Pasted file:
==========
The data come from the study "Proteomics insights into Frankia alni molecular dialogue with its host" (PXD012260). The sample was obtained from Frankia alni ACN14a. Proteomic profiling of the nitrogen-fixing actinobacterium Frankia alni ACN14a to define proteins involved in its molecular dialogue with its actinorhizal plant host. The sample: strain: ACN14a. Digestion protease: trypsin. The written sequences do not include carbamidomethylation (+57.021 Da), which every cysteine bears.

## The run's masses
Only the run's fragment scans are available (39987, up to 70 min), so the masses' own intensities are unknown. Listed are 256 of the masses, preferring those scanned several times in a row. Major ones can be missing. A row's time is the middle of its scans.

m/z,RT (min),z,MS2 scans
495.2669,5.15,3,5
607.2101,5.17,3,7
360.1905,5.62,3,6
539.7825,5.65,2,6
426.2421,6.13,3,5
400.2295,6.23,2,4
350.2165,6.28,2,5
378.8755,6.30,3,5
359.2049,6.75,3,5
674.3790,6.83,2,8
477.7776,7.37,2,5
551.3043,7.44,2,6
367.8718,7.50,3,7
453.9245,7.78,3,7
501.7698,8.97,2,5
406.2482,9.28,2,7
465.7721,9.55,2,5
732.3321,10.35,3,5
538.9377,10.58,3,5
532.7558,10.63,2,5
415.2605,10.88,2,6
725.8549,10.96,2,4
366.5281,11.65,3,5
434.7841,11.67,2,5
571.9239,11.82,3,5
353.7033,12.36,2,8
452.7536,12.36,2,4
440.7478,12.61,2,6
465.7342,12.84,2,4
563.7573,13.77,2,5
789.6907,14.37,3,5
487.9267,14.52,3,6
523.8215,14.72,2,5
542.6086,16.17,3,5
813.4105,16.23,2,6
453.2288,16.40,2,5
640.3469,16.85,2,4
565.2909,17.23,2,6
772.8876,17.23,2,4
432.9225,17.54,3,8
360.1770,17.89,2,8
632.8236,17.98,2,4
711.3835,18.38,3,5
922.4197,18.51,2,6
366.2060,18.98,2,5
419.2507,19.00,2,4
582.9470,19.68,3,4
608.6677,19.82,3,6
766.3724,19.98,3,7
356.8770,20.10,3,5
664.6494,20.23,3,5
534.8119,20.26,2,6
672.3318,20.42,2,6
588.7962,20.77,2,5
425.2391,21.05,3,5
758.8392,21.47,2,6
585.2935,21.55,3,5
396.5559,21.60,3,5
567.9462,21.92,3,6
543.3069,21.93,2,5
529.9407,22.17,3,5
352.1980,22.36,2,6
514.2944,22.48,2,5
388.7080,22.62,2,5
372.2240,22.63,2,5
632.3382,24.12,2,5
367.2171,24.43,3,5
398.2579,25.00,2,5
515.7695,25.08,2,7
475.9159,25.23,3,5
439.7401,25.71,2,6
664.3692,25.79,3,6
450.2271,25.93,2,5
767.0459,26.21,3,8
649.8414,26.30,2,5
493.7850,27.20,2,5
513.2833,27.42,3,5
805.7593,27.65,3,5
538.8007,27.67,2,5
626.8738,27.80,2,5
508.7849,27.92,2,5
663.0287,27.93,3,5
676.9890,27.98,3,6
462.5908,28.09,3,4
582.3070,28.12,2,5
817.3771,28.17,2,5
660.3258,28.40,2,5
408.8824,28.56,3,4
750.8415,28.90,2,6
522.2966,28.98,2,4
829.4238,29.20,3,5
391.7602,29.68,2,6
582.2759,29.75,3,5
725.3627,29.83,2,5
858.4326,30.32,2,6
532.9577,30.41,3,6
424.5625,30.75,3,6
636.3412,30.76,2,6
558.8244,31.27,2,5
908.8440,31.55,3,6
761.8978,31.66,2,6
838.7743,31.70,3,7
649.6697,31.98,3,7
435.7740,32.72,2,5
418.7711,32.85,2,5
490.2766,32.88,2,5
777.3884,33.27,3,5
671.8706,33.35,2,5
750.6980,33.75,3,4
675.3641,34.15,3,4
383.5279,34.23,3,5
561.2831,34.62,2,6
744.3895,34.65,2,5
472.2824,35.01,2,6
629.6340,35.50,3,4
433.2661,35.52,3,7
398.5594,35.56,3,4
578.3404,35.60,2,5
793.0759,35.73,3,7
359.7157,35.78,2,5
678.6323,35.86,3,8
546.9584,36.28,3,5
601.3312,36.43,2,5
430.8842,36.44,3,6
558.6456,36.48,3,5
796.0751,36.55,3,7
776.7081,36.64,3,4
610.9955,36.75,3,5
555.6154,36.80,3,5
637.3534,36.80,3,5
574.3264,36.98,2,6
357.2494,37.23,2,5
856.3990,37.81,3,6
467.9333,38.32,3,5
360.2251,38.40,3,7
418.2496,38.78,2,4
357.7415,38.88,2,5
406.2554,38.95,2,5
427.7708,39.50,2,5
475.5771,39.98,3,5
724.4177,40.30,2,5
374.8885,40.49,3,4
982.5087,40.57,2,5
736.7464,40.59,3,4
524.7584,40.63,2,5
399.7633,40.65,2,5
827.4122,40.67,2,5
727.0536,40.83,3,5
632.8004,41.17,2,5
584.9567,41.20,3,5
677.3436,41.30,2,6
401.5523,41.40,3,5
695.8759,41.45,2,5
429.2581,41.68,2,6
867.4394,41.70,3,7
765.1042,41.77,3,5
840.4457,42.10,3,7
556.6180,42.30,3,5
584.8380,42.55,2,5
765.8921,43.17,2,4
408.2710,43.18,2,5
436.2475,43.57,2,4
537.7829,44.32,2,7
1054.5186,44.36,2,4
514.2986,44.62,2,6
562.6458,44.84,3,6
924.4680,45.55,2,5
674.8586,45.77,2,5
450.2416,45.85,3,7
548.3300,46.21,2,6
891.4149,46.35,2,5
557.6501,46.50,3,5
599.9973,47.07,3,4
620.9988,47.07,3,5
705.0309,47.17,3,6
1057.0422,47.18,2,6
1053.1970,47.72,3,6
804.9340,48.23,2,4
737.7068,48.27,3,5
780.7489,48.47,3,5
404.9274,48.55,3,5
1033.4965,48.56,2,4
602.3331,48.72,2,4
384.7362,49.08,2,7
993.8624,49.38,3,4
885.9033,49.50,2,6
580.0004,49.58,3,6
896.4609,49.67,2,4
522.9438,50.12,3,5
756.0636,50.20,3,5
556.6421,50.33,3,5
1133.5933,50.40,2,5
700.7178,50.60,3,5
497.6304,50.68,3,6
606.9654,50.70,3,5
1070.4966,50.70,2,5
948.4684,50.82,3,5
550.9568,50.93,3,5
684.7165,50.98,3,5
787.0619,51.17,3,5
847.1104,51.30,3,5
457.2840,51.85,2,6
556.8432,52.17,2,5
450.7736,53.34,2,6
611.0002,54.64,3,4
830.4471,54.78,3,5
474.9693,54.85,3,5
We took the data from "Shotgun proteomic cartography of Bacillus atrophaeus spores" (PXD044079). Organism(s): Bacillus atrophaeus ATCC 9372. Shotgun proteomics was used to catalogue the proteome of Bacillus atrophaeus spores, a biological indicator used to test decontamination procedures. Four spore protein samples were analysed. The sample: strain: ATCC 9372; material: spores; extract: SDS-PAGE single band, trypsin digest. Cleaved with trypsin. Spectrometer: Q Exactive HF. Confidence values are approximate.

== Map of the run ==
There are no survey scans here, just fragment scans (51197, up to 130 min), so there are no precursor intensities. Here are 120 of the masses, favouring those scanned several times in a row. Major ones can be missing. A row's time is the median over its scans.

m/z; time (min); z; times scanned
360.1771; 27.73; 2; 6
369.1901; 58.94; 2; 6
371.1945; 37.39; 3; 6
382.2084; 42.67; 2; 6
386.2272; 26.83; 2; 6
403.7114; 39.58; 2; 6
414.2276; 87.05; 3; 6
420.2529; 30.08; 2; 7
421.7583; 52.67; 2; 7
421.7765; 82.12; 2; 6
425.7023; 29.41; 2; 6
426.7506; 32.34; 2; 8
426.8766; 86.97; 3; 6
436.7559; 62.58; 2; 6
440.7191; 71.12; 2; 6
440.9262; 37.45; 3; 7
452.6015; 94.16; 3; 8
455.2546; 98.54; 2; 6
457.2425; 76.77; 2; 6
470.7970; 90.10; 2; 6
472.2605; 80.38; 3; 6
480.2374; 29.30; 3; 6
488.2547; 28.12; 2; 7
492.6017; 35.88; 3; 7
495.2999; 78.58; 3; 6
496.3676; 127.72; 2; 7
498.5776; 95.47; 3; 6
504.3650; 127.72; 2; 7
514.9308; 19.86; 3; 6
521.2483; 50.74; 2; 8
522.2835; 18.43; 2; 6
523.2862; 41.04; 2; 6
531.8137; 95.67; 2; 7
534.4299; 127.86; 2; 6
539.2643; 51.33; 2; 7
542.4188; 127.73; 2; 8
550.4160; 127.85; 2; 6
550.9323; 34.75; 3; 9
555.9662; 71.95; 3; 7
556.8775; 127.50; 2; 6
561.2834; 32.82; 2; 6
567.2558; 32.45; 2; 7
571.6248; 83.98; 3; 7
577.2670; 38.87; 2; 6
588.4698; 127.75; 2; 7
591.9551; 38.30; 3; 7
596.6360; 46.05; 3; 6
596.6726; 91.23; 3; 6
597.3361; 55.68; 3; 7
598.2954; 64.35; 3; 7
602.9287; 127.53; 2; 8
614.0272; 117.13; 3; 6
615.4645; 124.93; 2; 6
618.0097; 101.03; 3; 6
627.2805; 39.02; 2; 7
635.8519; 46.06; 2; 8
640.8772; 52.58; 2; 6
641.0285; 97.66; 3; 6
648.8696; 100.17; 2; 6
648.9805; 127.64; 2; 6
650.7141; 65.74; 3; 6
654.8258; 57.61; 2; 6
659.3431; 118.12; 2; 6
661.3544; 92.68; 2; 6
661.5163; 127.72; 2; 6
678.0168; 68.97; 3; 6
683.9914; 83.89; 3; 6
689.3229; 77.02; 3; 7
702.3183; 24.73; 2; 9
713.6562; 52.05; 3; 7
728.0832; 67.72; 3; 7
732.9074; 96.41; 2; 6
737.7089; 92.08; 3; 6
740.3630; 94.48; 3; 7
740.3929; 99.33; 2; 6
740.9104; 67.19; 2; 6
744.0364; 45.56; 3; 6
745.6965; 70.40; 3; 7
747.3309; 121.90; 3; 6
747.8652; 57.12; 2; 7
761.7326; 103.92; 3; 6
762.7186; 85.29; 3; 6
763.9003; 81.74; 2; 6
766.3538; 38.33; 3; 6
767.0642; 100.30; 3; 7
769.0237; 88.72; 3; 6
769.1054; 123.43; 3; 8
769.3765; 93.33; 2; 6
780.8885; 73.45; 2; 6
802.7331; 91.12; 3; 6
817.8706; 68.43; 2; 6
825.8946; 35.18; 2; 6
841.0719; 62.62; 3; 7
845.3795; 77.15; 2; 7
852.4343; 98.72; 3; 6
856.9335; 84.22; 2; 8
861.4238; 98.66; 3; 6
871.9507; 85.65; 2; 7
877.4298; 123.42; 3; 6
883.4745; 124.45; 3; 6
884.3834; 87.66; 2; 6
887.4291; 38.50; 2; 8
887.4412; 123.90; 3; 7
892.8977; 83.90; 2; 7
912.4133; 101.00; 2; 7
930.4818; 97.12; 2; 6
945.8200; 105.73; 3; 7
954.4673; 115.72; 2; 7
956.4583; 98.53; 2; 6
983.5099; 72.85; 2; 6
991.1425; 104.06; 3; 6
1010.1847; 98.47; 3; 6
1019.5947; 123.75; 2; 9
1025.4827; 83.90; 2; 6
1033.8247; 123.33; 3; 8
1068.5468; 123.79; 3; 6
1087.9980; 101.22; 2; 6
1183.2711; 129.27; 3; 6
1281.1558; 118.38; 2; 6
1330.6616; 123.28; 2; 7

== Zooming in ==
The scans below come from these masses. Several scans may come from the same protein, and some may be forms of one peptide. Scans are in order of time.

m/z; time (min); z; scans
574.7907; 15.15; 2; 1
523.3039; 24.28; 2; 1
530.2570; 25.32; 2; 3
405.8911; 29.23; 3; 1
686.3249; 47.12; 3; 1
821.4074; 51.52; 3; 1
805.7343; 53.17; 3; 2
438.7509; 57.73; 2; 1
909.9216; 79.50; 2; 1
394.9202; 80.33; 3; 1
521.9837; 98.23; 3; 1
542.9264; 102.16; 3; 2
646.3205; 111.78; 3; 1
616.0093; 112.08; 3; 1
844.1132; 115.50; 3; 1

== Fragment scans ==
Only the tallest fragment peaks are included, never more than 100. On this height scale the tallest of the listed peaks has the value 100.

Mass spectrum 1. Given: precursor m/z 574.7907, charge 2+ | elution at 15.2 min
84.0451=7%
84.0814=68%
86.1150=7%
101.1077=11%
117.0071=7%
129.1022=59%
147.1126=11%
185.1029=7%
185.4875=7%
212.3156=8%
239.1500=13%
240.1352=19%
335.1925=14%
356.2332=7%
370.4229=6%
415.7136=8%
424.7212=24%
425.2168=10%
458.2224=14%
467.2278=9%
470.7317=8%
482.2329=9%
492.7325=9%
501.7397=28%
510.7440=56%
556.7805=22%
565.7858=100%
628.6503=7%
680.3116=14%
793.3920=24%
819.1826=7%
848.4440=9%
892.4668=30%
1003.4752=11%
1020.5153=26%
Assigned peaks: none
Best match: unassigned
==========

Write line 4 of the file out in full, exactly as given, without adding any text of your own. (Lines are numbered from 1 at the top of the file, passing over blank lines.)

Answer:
m/z,RT (min),z,MS2 scans